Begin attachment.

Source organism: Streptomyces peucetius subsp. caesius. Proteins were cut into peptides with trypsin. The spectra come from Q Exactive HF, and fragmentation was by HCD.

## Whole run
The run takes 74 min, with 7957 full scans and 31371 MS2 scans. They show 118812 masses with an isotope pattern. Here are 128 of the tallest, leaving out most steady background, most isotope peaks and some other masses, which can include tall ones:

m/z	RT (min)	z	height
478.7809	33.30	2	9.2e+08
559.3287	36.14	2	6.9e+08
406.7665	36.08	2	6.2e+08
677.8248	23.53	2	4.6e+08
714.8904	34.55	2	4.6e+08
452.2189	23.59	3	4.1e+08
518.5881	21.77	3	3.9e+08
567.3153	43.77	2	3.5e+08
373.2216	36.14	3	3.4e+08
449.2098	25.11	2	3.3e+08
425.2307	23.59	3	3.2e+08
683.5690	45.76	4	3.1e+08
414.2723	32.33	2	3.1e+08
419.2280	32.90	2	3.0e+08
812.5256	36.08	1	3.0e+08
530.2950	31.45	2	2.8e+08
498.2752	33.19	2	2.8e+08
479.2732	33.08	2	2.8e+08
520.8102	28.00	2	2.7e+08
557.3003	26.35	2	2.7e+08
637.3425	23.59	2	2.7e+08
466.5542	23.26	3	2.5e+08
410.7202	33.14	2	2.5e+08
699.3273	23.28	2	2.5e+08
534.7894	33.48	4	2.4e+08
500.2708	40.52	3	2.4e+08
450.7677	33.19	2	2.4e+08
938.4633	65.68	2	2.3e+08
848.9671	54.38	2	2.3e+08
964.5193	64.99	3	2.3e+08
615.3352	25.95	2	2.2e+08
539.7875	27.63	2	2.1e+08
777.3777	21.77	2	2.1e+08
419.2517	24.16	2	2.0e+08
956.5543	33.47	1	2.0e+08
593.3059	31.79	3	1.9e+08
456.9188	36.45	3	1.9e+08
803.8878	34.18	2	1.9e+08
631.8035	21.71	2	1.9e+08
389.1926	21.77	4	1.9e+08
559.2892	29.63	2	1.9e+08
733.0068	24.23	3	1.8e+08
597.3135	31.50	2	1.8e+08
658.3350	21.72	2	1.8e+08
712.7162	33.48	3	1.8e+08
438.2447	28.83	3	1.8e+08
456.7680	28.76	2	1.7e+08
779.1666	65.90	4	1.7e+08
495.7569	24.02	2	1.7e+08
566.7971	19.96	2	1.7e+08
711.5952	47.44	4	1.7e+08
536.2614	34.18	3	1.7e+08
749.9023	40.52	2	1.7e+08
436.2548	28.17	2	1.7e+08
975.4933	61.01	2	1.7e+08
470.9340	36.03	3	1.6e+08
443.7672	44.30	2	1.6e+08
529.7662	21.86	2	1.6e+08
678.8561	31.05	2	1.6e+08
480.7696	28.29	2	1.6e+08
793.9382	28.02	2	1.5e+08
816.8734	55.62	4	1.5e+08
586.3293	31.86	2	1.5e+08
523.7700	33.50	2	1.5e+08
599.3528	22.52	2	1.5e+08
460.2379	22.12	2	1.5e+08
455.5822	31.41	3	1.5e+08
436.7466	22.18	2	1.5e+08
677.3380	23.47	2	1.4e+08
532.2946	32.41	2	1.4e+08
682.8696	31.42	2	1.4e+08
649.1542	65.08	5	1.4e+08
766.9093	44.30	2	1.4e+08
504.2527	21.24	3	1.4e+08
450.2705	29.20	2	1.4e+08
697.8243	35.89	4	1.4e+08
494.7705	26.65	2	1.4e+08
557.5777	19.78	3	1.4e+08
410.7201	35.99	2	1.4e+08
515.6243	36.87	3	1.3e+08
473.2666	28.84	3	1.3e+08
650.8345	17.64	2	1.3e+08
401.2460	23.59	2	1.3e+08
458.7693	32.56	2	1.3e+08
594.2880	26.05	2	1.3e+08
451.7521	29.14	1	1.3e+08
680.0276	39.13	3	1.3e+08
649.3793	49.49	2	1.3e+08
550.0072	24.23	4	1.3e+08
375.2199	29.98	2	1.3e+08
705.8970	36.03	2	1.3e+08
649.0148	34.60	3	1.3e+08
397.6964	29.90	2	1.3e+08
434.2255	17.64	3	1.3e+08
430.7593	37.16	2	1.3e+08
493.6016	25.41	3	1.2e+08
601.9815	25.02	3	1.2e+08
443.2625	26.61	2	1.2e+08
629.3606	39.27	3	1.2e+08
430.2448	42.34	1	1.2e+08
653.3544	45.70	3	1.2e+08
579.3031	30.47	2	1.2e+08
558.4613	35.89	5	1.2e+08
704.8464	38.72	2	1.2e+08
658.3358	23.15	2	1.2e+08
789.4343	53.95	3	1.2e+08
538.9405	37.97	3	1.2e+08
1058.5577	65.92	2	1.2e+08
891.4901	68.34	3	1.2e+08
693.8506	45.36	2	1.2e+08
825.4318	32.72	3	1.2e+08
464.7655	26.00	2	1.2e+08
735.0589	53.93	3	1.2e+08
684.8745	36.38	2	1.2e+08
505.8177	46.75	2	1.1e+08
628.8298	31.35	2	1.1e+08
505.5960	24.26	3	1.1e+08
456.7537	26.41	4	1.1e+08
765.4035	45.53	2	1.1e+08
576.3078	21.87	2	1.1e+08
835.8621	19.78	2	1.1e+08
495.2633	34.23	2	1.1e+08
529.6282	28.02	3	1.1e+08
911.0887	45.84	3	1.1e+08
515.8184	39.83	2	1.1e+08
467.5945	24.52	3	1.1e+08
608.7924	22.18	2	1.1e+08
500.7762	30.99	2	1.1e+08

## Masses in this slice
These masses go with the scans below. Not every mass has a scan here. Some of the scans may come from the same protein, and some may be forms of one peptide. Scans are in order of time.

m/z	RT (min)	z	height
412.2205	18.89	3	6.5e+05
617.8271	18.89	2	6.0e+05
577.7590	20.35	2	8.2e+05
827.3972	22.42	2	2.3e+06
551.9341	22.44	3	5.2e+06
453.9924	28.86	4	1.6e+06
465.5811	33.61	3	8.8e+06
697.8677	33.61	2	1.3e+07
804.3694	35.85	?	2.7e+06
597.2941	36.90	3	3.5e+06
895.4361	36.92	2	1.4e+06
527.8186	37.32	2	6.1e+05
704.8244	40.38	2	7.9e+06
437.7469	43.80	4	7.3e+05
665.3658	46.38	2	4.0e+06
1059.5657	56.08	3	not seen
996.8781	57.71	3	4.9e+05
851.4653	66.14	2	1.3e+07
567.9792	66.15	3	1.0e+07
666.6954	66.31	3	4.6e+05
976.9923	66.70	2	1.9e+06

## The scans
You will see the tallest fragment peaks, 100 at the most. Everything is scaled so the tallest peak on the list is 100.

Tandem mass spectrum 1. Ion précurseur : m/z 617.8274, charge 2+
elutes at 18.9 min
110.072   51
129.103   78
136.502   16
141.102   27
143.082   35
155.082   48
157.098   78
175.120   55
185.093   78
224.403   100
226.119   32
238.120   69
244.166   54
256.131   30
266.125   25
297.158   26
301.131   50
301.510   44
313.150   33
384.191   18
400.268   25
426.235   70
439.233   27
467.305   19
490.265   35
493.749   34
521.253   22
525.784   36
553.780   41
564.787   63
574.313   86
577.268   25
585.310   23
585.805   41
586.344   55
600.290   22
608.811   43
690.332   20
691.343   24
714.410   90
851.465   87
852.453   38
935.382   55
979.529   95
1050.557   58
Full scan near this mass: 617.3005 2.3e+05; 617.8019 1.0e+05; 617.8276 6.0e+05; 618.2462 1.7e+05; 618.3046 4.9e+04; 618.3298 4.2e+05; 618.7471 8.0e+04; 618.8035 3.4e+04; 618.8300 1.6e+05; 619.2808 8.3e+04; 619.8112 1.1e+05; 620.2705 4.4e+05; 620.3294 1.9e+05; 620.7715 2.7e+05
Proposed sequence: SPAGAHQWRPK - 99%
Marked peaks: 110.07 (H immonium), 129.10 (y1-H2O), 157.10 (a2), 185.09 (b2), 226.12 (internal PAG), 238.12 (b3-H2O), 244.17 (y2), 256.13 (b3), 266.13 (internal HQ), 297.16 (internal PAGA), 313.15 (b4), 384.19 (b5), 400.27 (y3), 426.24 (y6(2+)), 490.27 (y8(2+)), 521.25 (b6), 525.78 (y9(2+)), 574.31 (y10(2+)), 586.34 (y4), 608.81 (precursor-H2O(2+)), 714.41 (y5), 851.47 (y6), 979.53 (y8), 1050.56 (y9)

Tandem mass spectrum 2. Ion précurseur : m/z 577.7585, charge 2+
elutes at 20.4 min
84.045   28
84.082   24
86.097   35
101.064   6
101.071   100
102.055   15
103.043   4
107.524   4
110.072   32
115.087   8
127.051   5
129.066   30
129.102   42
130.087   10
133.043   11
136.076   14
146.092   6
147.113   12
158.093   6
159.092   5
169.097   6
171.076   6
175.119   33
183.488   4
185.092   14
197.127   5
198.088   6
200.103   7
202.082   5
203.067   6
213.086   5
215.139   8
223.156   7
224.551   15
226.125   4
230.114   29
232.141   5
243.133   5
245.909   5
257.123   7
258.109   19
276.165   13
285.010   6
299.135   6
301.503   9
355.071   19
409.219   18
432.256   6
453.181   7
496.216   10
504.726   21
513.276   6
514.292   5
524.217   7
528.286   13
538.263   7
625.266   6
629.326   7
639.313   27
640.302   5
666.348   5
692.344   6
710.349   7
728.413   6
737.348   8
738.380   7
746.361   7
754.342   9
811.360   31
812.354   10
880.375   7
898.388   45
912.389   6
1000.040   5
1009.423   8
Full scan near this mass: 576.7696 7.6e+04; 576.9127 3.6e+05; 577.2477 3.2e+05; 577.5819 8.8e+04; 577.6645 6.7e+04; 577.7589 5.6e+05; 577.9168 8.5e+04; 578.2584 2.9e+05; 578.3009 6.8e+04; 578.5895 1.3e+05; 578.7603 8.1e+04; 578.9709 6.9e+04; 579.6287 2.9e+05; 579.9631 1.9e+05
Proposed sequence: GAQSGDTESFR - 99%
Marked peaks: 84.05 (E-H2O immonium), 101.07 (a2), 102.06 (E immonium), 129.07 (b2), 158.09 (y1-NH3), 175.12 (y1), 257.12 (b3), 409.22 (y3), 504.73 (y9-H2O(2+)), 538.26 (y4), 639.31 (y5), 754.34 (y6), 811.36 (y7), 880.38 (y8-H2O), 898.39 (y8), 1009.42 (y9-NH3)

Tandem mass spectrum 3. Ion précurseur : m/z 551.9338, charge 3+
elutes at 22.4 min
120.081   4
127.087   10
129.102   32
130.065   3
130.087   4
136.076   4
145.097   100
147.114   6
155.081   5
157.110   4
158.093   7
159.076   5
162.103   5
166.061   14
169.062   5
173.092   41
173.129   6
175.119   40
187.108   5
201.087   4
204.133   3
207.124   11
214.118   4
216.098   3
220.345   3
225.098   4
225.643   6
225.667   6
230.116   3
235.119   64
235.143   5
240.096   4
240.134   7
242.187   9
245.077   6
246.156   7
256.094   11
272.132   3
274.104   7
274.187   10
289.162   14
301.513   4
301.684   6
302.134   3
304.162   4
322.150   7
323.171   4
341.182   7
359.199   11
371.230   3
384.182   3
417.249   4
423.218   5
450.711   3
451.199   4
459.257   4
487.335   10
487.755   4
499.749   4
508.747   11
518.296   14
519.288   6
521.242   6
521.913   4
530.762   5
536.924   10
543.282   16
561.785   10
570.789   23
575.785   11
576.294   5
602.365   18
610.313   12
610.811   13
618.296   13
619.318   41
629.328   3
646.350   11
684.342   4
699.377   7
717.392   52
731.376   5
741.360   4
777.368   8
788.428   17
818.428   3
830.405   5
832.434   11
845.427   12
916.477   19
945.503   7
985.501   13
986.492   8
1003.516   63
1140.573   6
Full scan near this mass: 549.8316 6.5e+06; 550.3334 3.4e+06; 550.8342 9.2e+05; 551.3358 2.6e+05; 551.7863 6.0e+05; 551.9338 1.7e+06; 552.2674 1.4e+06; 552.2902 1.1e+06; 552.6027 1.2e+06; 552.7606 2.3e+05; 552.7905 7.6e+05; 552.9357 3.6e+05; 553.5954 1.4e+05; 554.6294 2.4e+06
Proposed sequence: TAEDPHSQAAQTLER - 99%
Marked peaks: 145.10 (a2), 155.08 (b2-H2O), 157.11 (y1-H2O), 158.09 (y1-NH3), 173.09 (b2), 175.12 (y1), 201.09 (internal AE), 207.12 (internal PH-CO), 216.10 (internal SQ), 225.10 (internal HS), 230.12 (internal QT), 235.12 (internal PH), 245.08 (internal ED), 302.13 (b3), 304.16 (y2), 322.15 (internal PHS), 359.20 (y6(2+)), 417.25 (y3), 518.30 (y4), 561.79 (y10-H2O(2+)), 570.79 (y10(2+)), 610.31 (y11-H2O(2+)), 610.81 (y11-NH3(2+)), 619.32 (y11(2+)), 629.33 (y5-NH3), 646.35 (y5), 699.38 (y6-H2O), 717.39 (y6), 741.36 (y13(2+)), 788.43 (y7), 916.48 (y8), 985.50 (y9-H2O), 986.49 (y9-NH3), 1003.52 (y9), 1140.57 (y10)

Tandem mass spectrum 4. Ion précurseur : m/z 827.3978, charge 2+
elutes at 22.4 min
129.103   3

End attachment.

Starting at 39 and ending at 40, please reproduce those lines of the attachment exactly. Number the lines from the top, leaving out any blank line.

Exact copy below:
956.5543	33.47	1	2.0e+08
593.3059	31.79	3	1.9e+08